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talks k. Kidney.

together by the systole of the conus. As development- goes on each of these ridges becomes segmented into a row of pocket valves with their openings directed-anteriorly so that regurgitation causes them to open out and occlude thelumen by their free edges meeting. Amongst the 'Teleostomesthe lower ganoids show a similar develo ment of A longitudinal' rows of valves in the conus. In Amia (g.26, B), however, 'the conus is shortened and the number of valves in each longitudinal row is much reduced. This leads to the condition found in the Teleosts (fig. 26, O), where practically all trace of the conus has disappeared, a single circle of valves representing a last survivor of each row (save ina few exceptional cases, e.g. ~Albnla, Tarpon, Oslebglossunz, where two valves of'tow are present)., t In front -of the conus vestige of the Teleost there is' present a thick walled bulbus aorlae differing from the conus in not being rhythrnically contractile, its walls being on the contrary richly

ov V provided with elastic tissue. The Dipnoans 1 show an im-V portant fadvange in the conus as in f atriu.rif'. aif§ .VeQtricle. The conus has af't:l§ .ra*cteristic spiral twist. - l, .au 1/'Withnft it, 'i1f Mf0reratodus are a 4 ' .number of longitudinal rows of J Q, ~ pocket valves. 0ne.of these rows is' marked out by the very large ] 'F e, [ size of its valves and by the fact /4 i"7:p'vthat they are not distinct from one {.u, . LQ another but even in the adult form a continuous, spirally-running, longitudinal fold. This ridge projecting into the lumen of the conus divides it incompletely into two channels, the one beginning (Le. at its hinder end) on the left side and ending in front ventrally, the other beginning on the right and ending dorsally. In Protoplérns a similar condition occurs, only in the front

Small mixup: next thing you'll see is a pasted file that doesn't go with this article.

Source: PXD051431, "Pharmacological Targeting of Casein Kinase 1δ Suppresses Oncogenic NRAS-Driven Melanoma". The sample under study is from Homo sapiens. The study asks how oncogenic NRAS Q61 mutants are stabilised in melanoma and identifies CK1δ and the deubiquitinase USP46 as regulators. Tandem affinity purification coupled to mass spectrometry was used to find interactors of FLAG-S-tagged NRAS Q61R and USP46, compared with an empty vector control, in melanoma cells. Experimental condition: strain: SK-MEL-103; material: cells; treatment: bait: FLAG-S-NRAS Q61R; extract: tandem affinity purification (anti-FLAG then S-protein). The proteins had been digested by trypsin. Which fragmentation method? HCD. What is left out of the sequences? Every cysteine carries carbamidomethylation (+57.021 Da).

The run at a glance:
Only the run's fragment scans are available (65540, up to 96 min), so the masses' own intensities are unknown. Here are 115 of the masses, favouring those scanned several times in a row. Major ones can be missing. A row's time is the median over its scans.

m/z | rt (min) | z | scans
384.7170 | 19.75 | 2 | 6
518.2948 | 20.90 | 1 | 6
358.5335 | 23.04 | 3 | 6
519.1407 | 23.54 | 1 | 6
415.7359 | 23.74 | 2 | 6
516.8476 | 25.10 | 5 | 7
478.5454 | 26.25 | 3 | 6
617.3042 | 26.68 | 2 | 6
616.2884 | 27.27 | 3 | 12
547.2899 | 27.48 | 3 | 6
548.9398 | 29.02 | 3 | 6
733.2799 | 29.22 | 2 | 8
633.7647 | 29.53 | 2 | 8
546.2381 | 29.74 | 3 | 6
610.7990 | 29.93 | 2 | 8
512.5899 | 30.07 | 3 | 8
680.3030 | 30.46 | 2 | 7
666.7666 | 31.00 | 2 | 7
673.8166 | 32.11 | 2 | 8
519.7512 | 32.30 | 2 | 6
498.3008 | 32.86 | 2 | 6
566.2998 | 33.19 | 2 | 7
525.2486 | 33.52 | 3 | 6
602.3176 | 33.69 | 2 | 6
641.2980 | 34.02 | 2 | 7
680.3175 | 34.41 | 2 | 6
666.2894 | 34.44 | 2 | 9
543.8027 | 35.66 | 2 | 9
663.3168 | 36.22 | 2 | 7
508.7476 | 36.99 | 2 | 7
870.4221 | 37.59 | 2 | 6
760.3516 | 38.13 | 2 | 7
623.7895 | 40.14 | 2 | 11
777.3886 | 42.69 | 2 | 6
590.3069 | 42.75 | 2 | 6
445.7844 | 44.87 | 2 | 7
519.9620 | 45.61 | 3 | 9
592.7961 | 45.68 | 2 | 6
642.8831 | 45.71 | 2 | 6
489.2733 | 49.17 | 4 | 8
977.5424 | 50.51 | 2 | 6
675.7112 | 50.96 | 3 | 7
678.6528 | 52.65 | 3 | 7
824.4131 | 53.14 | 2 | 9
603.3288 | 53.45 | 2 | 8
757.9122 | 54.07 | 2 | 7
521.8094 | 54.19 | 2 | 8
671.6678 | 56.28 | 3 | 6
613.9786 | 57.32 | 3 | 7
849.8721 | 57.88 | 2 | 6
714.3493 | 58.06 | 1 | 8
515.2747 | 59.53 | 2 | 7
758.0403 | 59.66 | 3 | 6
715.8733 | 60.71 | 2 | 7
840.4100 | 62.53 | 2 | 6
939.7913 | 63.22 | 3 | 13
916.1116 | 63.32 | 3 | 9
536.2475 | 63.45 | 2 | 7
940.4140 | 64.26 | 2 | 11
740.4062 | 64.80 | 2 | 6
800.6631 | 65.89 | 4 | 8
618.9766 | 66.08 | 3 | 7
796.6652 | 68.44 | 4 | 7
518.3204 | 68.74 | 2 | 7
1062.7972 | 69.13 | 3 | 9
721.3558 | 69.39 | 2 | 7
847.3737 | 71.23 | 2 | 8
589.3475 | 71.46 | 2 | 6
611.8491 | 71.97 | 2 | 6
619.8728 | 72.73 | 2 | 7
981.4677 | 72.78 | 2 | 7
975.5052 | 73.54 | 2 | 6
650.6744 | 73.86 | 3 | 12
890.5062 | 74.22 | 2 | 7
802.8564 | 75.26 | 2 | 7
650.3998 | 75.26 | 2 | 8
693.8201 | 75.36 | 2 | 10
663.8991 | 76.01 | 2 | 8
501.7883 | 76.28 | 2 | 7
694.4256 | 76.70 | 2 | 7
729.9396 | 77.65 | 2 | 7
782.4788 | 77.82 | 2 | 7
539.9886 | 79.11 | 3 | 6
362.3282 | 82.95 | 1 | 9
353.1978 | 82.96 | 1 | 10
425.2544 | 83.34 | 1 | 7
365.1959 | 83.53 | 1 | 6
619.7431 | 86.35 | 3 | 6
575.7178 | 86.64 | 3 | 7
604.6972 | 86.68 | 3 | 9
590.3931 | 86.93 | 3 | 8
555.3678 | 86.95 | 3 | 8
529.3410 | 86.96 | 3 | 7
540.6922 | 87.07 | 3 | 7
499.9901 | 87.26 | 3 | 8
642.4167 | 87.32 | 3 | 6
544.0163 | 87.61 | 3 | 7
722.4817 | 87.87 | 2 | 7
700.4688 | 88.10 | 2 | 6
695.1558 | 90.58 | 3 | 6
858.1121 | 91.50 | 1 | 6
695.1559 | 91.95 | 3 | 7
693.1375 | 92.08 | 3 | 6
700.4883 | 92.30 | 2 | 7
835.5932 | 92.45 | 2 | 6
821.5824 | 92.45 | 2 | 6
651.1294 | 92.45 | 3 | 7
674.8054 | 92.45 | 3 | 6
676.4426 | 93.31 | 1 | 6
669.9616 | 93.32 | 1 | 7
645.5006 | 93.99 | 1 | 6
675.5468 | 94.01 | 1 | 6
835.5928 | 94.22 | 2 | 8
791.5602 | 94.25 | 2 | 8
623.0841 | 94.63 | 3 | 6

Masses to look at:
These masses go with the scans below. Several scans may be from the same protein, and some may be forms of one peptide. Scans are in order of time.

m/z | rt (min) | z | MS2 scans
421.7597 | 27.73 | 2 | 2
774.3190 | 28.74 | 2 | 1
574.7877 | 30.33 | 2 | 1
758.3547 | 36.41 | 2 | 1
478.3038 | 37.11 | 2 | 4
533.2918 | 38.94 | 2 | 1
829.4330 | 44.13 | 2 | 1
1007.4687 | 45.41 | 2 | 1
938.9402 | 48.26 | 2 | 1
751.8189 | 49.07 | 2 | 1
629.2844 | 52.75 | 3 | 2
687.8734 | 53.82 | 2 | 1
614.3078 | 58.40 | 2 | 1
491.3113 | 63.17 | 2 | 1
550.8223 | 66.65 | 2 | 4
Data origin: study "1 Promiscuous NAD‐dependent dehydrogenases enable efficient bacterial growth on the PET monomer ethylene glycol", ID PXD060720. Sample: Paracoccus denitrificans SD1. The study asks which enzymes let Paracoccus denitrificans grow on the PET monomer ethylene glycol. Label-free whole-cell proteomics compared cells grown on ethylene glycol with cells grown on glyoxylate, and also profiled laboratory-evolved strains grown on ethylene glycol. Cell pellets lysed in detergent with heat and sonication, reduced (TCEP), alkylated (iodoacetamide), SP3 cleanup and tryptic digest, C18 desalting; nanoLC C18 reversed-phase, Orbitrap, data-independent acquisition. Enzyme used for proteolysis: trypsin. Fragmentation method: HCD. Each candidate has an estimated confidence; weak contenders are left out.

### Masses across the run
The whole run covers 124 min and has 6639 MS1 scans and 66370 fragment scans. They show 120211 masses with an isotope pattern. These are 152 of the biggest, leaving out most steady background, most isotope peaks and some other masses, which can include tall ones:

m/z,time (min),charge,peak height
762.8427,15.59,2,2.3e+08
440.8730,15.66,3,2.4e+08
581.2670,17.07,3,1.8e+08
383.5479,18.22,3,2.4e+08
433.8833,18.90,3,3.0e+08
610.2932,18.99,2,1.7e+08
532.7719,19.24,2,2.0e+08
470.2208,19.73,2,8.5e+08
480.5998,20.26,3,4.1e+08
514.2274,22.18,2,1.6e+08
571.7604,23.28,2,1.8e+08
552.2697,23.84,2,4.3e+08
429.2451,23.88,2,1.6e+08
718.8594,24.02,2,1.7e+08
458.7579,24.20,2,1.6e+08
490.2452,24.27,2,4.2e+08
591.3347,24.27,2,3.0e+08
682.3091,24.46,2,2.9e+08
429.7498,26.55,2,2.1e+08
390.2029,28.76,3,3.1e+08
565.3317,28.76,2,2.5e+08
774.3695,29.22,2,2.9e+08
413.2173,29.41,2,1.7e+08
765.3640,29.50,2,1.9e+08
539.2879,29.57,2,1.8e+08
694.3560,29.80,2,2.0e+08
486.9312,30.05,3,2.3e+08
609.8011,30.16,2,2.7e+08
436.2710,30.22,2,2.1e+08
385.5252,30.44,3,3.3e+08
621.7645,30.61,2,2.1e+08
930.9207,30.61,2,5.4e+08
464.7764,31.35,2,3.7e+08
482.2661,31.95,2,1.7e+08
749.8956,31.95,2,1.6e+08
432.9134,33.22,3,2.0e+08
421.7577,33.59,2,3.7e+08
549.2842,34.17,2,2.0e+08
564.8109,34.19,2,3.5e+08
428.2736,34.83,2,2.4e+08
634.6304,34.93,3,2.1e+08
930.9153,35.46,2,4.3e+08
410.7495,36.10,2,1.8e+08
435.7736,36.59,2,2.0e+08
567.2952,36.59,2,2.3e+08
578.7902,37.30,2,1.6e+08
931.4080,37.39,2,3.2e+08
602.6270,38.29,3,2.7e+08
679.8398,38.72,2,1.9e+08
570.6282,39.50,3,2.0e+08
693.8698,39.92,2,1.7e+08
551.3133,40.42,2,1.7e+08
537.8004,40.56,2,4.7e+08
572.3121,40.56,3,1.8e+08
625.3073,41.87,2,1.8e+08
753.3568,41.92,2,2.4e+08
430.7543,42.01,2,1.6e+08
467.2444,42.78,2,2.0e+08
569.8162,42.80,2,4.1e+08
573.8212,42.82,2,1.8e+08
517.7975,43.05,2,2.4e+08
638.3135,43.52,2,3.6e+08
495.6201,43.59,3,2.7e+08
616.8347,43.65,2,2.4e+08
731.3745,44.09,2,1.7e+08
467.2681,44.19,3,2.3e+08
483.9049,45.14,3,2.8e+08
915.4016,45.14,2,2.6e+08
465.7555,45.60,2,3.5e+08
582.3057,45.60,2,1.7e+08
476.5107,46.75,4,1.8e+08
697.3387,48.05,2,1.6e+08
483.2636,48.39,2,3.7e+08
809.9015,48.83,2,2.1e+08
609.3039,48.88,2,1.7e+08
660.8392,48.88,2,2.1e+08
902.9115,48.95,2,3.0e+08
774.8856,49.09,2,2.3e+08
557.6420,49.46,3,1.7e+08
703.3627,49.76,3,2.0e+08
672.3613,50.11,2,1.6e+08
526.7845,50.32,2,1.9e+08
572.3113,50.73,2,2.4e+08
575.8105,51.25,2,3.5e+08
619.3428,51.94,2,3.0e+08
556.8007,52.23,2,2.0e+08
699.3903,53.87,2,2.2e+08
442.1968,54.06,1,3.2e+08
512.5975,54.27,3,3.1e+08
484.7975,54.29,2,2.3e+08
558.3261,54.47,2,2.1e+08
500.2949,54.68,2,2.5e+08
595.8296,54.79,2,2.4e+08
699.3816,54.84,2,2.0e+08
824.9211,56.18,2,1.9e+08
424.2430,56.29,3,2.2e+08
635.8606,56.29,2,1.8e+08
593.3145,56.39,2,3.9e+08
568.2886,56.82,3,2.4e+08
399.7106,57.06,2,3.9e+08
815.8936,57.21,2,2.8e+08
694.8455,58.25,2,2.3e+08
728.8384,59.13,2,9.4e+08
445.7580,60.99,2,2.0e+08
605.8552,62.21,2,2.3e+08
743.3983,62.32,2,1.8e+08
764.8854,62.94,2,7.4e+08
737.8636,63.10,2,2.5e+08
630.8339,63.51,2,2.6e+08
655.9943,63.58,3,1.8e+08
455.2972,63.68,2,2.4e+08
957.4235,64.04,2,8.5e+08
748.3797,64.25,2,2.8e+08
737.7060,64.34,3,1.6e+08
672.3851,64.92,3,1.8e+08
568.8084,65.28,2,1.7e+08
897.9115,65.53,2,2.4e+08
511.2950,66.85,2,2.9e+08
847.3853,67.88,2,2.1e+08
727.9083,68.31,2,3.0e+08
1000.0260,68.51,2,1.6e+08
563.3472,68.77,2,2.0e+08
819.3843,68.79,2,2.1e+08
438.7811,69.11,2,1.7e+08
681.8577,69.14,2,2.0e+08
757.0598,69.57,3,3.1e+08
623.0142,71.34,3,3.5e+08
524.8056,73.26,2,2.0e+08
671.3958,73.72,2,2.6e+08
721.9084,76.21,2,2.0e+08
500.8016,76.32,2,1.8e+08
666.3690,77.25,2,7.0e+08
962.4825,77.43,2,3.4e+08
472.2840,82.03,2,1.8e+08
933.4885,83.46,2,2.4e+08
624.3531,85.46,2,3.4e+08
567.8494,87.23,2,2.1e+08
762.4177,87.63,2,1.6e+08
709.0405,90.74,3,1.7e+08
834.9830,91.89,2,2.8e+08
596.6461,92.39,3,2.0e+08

After Newton Parkenirom Tram. of lhe Royal Irish Academy, vol. xxx. FIG. 27i"'€I1Dl1S System of Protopterus, as seen, from ventral side. Atrium. ac, Anterior cardinal. an.v, ' Anastomotic vein. 01 cy Intesting . end of the conus a second spiral av, Cauda1vein V fold is present opposite the first fu; Femoral vein. and, meeting this, completes the i., Gall-bladder. v, Hepatic vein. i.j.1/, Inferior jugular vein. i.v.c, Posterior vena cava. into the, formation of the spiral folds are here greatly reduced. These arrangements in the conus of the Dipnoans are of the highest morphological interest, pointing in an unmistakable way towards the condition found in the higher lung breathing vertebrates. Of the two cavities into which the conus is partially 'divided in the Dipneusti the one which begins posteriorly on the right receives the (venous) blood from the right side of the heart, and ending, up anteriorly dorsal to the other cavity communicates only with aortic arches V. and VI. In the higher vertebrates this cavity has become completely split off to form the root of the pulmonary arteries, and at result of aortic arch V. receiving its blood along with the functionally much more important VI. (the pulmonary arch) from this special part of the conus has been the almost complete disappearance of this arch (V.) in all the higher vertebrates. A Arterial System.-There are normally six aortic arches laid down corresponding with the visceral arches, the first (mandi- J. V, Boas, Morphol. Jam. vi. (Issey. division of the conus cavity into two separate parts. The rows of pocket valves which do not enter l, Liver. or1.v, Ovarian veins. p, Pericardium. p.c.v, Left posterior cardinal. p.'v', Parietal veins. r.p.z', Renal portal. 5, Stomach. s.b.v, Subclavian. bular) and second (hyoidean) undergoing atrophy to a less or greater extent in post-embryonic life. Where an external gill is present the aortic arch loops out into this, a kind of short circuiting of the blood-stream taking place as the external gill atrophies. As the walls of the clefts assume their respiratory function the aortic arch becomes broken into a network of capillaries in its respiratory portion, and there is now distinguished a ventral afferent and a dorsal efferent portion of each arch. Complicated developmental changes, into which it is unnecessary to enter,2 may lead to each efferent vessel draining the two sides of a single cleft instead of as it does primitively. In the Crossopterygians and Dipnoans as in the higher vertebrates the sixth aortic arch gives off the pulmonary artery to the lung. Among the Actinopterygians this, probably primitive, blood-supply to the lung (swim-bladder) persists only in Amia. Venous System.-The most interesting variations from the general plan outlined have to do with the arrangements of the posterior cardinals. In the Selachians these are in their anterior portion wide and sinus like, while in the region of the kidney they become broken into a sinusoidal network supplied by the post renal portion now known as the renal portal vein. In the Teleostomes the chief noteworthy feature is the tendency to asymmetry, the right posterior cardinal being frequently considerably larger than the left and connected with it by transverse anastomotic vessels, the result being that most of the blood from the two kidneys passes forwards by the right posterior cardinal. The Dipnoans (ig. 27) show a similar asymmetry, but here the anterior end of the right posterior cardinal disappears, being replaced functionally by a new the adjacent walls of two clefts I, .... '/., l.C, Vr ». i | 5 . L'. etc., v " G I, .P.v nm, n V Am ll FIG. 28.v°V€DOUS System of Polypterus 3o mrn. larvafdorsal view). a.c.~z/, Anterior cardinal vein. Ductus Cuvieri. Hepatic vein. Inferior jugular vein. Inter-renal vein. Lateral cutaneous vein. 12.6.2/, Posterior cardinal vein. Pronephros. d.C, hsv, z.;.z', Lr.v, l.v, PW. psv, .Pulmonary vein. 5, Subclavian vein. Sinus venosus. th, Thyroid. 21, Vein from pharyngeal wall. ”' Anterior portion of left posterior cardinal vein. r.'v, vessel which conveys the blood from the right posterior cardinal direct to the sinus venosus instead of to the outer end of the ductus* Cuvieri. This new vessel is the posterior vena cava which thus in the series of vertebrates appears for the first time in the Dipneusti. Pnlmonztry Veins.—In Polyptefus (fig. 28) the blood is drained from the lungs by a pulmonary vein on each side which unites in front with its fellow and opens into the great hepatic vein behind the heart. In the Dipnoans the conjoined pulmonary veins open directly into the left section of the atrium as in 'higher forms. In the Actinopterygians with their specialized air bladder the blood passes to the heart via posterior cardinals, or hepatic portal, or-a probably more primitive condition directly into the left ductus Cuvieri (Amie). Lymphallcs.-More or less irregular lymphatic spaces occur in the fishes as elsewhere and, as in the Amphibia, localized muscular developments are present forming lymph hearts.-Central N ervons System.—The neural tube shows in very early stages an anterior dilated portion which forms the rudiment of the brain in contradistinction to the hinder, narrower part which forms the spinal cord. This enlargement of the brain is correlated with the increasing predominance of the nerve h Cf(F. Hochstetter in O. Hertwig Handbuch der Entwickelungsle re.